Yes definitely. So we've delivered a number of these sessions to different groups of political leaders so currently we really focus on selling to a hospital or hospital system that been bringing classes through also just as a side note we're getting our C.U. accreditation as an organization. What are classes today or C.U. accredited so any classes that go through. Also they are checking the box of those continuing education hours. So we have exit surveys and then we also do surveys 30 60 or 90 days after the sessions have been completed. We're seeing great survey results for the students and their direct supervisors really noticing you know increase in productivity really. More importantly accountability as the new leader uses the skills that they learn in the session. Some specifics is across the hospitals that have taken our classes and we're seeing a 30 percent reduction in turnover of the leaders of taking the class versus those have not nursing turnover is not just an issue at the floor nurse or project provider level but even up in the leadership you see folks that you know might not be well equipped in a leadership position and might even go back to foreigners. So we're doing some actual data analysis on that. The early results are around 30 percent reduction in turnover on those students that have taken the class. Another specific outcome received is one health system out-used was able to shorten the weekly staff meetings across the organization by more than 15 minutes because the leaders can now effectively facilitate those meetings and cut down on a lot of the wasted time that happens in weekly staff meetings. We actually save the organization over 100 hours of staff time every single week just by more effective ways facilitating those staff meetings.

So awesome Bob. That's awesome. The numbers are great and if you're a leader listening to this provider leader start thinking about what it is you could do to implement some of these very simple things that your teams can implement and learn from Bob and his team and the, I mean for me if I could do something like a three day seminar to reduce my turnover by 30 percent I'm signing up. That's huge.

One of the things that we attribute there as I mentioned briefly before is I really feel it's a lot of times and be going from you know just drive business into leadership and the senior leadership is it can be lonely and isolated because now you're you know used to be working with you know your team on the floor and now you're having to manage that team. And one of the big things that we've just seen as a class is the cohesiveness of the leaders that might not really know each other very well. It could be a different units even different campuses, really game to interact and build that professional network. And that's really what I attribute one of it is not just the hard skills that we're teaching but taking clinicians are really the students through an experience together that really binds them stronger than just maybe seeing someone in the hall or in the cafe.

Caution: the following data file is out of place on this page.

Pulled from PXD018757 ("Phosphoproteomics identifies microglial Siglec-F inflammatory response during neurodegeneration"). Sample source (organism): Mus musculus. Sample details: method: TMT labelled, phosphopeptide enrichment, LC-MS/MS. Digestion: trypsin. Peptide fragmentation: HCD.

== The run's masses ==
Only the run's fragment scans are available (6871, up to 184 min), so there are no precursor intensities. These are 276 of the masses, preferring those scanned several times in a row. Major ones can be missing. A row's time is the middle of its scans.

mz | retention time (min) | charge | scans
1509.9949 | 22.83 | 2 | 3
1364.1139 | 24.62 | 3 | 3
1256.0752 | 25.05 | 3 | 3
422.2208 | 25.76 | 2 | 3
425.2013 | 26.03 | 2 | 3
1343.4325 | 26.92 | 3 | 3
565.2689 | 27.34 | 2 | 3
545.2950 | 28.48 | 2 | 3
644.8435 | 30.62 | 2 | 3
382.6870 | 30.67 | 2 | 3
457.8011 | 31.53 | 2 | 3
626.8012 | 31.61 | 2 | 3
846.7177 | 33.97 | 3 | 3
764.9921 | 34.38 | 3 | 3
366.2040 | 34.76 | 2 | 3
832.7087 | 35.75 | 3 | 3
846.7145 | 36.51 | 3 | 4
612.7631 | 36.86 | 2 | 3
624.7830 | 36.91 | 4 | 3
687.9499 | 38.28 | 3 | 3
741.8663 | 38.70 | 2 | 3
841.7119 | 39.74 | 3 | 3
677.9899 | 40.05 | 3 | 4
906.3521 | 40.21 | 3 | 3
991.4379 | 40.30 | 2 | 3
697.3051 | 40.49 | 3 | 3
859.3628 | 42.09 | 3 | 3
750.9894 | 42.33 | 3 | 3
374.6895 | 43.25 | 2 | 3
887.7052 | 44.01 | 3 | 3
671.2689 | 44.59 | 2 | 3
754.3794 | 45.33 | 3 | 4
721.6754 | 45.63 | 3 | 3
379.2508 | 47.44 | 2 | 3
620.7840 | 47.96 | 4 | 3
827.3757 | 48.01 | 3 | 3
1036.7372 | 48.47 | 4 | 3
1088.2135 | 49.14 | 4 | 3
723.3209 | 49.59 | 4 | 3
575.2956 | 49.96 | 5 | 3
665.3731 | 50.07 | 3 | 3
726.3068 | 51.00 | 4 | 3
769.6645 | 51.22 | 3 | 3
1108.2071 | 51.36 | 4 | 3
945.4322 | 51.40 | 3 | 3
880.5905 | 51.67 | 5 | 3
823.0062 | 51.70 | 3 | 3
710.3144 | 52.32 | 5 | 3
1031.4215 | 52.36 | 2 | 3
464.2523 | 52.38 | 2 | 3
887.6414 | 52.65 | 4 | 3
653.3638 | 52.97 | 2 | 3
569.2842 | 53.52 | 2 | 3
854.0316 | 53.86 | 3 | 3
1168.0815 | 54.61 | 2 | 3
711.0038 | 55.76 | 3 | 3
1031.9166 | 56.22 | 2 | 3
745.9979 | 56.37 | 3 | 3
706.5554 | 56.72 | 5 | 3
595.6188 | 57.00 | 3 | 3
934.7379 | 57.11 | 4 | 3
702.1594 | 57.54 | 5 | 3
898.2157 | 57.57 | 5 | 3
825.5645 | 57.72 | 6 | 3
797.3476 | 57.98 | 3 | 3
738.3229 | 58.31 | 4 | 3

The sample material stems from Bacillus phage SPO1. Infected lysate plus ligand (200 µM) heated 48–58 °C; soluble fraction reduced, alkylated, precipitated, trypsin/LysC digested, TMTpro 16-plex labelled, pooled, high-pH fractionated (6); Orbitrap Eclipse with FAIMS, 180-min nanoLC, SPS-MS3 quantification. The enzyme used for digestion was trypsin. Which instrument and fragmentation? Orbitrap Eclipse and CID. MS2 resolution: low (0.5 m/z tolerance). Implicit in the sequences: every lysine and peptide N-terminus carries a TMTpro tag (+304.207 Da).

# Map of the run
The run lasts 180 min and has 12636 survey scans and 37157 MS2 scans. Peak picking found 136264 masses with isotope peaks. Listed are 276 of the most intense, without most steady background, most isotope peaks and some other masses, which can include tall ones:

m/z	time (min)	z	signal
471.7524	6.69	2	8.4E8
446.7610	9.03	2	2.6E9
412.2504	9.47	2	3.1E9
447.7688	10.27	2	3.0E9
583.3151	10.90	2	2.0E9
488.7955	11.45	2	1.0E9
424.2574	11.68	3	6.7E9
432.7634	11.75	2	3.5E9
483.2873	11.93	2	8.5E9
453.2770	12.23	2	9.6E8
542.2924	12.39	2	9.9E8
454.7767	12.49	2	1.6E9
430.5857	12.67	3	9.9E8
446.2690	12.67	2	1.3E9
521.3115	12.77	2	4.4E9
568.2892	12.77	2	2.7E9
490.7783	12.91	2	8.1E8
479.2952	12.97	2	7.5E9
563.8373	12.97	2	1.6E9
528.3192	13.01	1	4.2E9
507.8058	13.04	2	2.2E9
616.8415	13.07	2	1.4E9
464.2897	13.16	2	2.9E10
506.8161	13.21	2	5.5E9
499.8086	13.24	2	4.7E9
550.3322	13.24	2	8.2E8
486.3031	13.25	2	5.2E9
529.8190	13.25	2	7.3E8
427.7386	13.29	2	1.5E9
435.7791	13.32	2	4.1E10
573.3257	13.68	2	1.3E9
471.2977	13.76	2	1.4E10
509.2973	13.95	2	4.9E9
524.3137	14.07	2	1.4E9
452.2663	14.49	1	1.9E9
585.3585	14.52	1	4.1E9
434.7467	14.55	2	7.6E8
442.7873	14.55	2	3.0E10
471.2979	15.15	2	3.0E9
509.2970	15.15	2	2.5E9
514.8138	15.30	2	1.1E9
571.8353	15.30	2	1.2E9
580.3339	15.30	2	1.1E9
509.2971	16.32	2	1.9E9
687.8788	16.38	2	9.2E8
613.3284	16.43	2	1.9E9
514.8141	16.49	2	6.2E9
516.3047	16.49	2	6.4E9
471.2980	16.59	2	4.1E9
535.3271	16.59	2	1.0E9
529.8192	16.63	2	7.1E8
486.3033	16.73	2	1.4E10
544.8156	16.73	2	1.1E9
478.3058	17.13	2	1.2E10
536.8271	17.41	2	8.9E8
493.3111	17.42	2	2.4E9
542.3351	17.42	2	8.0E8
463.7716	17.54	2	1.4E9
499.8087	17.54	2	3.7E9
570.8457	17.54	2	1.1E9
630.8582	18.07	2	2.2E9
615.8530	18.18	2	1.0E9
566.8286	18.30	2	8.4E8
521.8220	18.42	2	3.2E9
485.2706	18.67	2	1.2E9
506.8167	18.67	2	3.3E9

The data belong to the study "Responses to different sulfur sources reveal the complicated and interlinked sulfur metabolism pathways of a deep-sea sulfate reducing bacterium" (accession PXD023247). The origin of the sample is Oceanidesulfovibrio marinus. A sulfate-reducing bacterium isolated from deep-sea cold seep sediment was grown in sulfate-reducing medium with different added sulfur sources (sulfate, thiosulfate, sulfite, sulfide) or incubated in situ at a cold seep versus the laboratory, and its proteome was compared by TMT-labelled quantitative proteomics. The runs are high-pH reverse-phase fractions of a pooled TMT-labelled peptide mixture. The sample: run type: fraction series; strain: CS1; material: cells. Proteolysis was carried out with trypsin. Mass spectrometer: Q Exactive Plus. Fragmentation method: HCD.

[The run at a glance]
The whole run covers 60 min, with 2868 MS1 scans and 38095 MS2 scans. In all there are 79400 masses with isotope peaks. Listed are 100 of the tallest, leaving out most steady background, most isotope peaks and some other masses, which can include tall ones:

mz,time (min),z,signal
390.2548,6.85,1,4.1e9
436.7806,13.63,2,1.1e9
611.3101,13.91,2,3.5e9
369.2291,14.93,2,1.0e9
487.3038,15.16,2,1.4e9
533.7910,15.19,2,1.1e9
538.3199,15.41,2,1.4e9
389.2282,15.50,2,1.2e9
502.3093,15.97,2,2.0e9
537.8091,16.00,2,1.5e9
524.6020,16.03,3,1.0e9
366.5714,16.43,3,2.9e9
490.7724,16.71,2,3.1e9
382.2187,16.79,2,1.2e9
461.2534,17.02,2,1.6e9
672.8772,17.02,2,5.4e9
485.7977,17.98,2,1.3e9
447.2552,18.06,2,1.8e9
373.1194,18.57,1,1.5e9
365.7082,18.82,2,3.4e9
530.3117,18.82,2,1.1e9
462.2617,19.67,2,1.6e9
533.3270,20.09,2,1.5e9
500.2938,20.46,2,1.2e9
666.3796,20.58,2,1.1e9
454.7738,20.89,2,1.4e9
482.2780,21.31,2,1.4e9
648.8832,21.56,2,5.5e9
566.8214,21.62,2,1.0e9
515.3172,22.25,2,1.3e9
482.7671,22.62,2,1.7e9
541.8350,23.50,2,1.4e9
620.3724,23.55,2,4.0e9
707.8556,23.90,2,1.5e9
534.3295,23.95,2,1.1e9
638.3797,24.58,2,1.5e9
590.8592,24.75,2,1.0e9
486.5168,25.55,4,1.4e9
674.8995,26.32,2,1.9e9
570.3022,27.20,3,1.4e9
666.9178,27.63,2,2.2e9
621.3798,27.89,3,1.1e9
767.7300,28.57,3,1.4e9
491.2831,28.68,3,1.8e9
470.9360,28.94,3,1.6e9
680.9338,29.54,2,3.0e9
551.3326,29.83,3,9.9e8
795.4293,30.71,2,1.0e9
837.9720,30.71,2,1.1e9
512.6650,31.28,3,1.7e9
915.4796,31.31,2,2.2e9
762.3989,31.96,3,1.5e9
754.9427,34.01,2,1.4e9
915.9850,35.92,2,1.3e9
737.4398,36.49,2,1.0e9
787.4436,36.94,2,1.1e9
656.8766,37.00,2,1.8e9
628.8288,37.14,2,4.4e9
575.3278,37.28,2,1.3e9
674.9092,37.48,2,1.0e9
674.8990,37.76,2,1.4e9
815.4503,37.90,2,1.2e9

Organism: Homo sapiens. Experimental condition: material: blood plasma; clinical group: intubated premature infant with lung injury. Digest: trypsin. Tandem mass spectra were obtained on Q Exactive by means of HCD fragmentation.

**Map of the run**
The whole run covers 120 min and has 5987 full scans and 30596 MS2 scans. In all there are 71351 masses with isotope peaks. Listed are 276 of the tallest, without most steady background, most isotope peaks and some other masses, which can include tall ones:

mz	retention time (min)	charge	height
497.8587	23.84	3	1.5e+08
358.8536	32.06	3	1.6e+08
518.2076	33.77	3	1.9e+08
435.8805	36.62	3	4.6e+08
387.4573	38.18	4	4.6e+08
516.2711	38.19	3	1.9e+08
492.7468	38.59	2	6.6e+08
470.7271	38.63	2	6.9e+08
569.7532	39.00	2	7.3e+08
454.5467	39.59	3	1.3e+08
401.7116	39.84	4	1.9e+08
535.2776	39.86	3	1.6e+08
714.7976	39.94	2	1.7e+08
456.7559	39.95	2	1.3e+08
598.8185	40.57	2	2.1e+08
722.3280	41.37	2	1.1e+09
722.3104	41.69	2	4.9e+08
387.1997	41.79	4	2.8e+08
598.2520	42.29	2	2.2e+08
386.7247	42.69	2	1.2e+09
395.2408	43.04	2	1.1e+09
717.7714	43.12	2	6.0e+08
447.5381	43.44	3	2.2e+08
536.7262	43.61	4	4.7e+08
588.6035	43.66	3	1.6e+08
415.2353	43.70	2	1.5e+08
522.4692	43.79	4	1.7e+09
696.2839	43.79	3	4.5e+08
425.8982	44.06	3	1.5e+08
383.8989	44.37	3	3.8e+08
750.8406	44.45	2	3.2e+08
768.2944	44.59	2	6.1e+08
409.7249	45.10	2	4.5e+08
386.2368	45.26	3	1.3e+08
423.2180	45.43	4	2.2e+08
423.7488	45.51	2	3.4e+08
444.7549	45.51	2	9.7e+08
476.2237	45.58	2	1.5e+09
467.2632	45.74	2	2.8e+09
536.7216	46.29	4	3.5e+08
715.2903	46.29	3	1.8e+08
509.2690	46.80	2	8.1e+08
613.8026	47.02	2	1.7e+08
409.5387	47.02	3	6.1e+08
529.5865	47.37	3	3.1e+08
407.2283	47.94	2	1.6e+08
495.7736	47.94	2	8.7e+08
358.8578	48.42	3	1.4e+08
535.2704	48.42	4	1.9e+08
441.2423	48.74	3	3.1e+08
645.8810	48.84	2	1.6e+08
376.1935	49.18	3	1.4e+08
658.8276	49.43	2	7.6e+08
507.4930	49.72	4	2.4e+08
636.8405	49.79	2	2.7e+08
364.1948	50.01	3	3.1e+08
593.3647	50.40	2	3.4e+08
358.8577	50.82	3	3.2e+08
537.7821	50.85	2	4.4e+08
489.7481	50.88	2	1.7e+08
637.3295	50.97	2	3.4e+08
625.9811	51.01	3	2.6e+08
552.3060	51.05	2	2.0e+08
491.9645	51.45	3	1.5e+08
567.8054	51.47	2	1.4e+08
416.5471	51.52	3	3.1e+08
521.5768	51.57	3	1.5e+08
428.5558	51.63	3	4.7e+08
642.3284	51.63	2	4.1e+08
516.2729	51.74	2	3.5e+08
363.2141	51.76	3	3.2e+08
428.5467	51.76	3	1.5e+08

Yes that's so awesome Bob you know. And you know a lot of these these very talented providers definitely are craving what you're offering in their education. There's definitely a gap in leadership and business gap and you guys are doing a nice job of filling that in. Can you walk us through a time when maybe in your career or in this particular business that you started you had a set back and what you learned from that? A business lesson?

I think of a pretty good one and actually it's related to this as we are getting this company started. So when we were first starting this a mentor of mine told me very specifically to make sure that we deliver these classes offsite or else the students or the attendees will be distracted with their normal operations and potentially not fully involved in the class. And one of the things I just mentioned before is you really need that dynamic where people interact in together and anything that might set that back really changes the class. And what ended up happening is one of the first clients pushed me to have the class at the hospital itself and I conceded because I wanted to deliver the class and they really wouldn't. They weren't accommodating offsite. There has to be a hospital. So I ended up conceding it was early on and what happened was I was actually there delivering a presentation right in the middle of it a number of class members left to attend a hospital meeting whereas if they were offside they would have potentially canceled the meeting and are just not gone. And what happened was I was in the middle of delivering something I was extremely passionate about. It was actually doing good presentations and I did watch as part of the class literally walked out.